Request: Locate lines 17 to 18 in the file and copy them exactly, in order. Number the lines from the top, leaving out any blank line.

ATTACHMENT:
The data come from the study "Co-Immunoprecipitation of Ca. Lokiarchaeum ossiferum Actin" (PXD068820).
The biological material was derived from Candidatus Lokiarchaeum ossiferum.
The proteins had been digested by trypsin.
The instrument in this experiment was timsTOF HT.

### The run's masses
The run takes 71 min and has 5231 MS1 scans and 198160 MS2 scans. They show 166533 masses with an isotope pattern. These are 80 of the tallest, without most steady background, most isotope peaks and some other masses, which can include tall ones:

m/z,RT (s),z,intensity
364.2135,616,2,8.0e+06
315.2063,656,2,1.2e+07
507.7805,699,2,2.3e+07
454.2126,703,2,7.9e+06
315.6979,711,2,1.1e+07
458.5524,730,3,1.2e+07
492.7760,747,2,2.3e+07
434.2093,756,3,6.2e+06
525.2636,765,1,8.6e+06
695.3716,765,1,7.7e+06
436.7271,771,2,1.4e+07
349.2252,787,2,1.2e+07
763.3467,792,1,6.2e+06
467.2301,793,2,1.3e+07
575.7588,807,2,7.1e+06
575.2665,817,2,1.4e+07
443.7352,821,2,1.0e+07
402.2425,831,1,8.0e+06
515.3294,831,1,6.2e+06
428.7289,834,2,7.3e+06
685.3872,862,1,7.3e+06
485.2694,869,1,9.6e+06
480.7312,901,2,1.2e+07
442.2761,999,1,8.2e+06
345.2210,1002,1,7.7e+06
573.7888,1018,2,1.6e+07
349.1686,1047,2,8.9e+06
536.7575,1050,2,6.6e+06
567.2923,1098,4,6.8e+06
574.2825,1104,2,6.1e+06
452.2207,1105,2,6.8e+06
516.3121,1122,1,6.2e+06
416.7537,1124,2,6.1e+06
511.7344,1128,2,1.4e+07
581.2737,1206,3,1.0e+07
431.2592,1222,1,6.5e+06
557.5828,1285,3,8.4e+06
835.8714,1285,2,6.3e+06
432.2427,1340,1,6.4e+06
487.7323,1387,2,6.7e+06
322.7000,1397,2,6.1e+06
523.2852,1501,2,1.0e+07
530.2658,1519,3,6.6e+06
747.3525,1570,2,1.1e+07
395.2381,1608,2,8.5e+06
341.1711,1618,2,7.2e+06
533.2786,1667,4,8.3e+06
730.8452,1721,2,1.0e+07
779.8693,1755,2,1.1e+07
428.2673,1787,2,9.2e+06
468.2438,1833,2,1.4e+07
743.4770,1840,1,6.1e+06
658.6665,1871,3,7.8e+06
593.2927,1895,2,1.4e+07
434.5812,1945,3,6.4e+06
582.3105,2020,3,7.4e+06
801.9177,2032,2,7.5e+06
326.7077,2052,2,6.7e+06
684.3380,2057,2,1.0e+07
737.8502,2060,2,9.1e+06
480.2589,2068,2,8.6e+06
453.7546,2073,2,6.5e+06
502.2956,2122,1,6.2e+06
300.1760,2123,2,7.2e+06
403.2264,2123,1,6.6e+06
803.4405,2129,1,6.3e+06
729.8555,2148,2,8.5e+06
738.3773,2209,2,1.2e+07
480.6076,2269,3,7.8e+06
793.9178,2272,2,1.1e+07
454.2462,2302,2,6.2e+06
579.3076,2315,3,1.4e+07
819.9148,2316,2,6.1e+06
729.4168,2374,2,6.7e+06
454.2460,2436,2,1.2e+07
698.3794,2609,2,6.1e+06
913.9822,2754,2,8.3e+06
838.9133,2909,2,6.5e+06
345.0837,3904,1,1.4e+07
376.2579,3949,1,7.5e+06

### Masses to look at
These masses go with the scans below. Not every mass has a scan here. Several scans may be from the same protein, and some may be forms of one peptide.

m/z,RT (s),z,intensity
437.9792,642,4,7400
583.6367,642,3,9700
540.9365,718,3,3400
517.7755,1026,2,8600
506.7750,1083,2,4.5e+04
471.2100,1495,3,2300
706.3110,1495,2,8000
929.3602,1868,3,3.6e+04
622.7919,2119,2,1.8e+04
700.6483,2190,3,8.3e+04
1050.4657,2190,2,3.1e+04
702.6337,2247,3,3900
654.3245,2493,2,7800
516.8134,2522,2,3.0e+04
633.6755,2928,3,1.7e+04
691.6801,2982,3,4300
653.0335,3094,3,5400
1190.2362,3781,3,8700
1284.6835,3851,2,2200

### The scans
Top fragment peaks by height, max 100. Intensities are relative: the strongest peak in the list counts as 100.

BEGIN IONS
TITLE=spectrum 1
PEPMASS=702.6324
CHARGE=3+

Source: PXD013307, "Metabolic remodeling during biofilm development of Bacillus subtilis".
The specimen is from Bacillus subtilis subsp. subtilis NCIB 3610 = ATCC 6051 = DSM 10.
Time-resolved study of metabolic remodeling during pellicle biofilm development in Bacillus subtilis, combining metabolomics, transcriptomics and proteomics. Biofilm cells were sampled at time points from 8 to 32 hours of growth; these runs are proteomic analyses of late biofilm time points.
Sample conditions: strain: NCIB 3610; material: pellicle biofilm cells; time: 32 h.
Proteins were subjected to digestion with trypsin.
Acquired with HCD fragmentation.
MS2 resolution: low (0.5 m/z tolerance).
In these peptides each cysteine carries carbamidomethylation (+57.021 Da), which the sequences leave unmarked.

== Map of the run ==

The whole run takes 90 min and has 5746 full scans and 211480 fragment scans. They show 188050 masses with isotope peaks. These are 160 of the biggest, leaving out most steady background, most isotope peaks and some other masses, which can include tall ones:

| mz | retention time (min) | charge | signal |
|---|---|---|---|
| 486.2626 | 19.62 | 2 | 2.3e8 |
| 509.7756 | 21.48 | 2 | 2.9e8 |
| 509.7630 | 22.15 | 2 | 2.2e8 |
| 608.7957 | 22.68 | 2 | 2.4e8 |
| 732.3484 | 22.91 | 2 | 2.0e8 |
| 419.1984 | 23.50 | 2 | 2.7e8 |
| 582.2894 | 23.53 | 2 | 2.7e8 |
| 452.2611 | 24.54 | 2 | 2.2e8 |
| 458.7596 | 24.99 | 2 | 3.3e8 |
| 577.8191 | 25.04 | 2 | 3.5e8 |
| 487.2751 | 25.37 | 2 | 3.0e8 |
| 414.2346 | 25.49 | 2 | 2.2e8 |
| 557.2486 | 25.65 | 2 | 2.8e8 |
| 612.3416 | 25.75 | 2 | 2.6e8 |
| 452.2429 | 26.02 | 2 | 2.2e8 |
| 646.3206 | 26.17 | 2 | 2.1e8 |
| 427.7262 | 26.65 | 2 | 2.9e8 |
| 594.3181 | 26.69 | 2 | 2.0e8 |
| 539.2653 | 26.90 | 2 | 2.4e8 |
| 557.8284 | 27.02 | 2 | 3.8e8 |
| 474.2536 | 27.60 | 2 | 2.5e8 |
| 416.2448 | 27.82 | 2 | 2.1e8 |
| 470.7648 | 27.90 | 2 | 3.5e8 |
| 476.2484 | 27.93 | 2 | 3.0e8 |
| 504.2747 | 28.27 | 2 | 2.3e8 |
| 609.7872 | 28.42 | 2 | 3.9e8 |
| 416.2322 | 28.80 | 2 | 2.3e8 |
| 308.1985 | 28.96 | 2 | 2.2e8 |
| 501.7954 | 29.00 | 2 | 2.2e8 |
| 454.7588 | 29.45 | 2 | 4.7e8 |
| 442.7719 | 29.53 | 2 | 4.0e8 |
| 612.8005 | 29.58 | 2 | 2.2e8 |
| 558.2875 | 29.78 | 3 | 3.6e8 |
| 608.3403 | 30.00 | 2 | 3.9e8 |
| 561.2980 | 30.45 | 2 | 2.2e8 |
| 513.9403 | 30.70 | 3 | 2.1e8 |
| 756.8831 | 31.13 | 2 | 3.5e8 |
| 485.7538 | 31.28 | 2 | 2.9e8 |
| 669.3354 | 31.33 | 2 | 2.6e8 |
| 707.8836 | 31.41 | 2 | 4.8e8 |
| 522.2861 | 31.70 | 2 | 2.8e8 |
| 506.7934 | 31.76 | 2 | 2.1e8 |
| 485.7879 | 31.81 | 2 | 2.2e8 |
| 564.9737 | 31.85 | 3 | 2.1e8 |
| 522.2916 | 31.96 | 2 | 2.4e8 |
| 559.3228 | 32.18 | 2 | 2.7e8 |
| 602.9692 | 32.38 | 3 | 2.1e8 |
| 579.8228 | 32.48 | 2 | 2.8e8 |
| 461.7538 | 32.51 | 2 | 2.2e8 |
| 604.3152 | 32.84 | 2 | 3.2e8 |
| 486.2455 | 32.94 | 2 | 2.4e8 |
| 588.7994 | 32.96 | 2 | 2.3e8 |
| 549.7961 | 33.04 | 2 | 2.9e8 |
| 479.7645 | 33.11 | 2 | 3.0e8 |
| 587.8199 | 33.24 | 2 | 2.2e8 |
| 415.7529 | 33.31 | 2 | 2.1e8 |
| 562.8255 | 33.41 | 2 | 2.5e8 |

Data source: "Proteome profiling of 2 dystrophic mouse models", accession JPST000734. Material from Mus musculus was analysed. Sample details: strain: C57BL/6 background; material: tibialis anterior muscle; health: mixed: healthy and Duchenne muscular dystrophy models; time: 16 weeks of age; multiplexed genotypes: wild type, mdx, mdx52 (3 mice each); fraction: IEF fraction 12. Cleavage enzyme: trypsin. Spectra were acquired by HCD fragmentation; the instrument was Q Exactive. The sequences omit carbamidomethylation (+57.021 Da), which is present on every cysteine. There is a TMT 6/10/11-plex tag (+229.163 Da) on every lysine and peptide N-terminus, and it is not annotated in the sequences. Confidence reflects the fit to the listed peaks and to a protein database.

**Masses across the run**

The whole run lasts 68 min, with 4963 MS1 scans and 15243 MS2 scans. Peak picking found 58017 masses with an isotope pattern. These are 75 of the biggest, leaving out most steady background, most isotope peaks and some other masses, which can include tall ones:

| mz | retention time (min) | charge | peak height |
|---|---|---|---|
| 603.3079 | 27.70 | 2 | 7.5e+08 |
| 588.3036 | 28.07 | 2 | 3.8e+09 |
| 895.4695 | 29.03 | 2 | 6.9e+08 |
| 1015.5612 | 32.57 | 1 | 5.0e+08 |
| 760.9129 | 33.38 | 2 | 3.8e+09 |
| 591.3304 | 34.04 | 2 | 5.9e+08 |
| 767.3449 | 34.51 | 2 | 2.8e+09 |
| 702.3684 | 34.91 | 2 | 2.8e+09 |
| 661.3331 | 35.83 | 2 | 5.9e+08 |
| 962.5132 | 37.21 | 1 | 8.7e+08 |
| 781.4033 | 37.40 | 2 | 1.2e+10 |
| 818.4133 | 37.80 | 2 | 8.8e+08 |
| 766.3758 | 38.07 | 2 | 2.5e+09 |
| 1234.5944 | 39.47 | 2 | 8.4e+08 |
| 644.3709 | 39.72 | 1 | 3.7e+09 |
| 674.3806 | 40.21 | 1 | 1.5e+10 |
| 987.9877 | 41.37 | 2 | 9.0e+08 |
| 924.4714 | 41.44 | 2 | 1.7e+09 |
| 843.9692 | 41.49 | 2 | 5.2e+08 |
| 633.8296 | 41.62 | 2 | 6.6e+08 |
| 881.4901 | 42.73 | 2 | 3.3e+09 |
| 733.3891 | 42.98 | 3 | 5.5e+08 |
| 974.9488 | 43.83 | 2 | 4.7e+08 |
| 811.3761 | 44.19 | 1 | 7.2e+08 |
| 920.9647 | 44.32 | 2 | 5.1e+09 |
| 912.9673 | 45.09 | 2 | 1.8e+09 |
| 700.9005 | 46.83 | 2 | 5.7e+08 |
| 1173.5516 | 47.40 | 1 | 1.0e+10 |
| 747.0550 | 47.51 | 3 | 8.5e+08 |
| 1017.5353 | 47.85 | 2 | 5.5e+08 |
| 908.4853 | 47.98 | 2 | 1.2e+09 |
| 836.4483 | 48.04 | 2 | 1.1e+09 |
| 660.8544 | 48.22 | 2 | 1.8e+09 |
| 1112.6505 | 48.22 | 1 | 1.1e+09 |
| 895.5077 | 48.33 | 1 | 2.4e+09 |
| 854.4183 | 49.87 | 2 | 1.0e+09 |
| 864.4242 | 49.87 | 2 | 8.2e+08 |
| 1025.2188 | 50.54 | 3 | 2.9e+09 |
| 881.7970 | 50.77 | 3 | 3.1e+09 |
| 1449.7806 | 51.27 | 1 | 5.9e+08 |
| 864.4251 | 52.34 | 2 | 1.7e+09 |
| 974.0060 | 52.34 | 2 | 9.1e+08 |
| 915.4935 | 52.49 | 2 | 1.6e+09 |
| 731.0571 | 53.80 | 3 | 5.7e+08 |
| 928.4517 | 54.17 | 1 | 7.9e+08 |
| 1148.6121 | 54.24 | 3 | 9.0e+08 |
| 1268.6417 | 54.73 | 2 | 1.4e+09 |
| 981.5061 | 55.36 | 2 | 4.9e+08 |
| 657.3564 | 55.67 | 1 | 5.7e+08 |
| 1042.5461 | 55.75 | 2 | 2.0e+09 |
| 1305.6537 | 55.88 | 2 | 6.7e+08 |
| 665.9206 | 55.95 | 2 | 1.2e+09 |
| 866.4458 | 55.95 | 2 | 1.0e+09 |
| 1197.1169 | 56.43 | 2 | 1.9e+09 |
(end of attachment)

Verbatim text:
695.3716,765,1,7.7e+06
436.7271,771,2,1.4e+07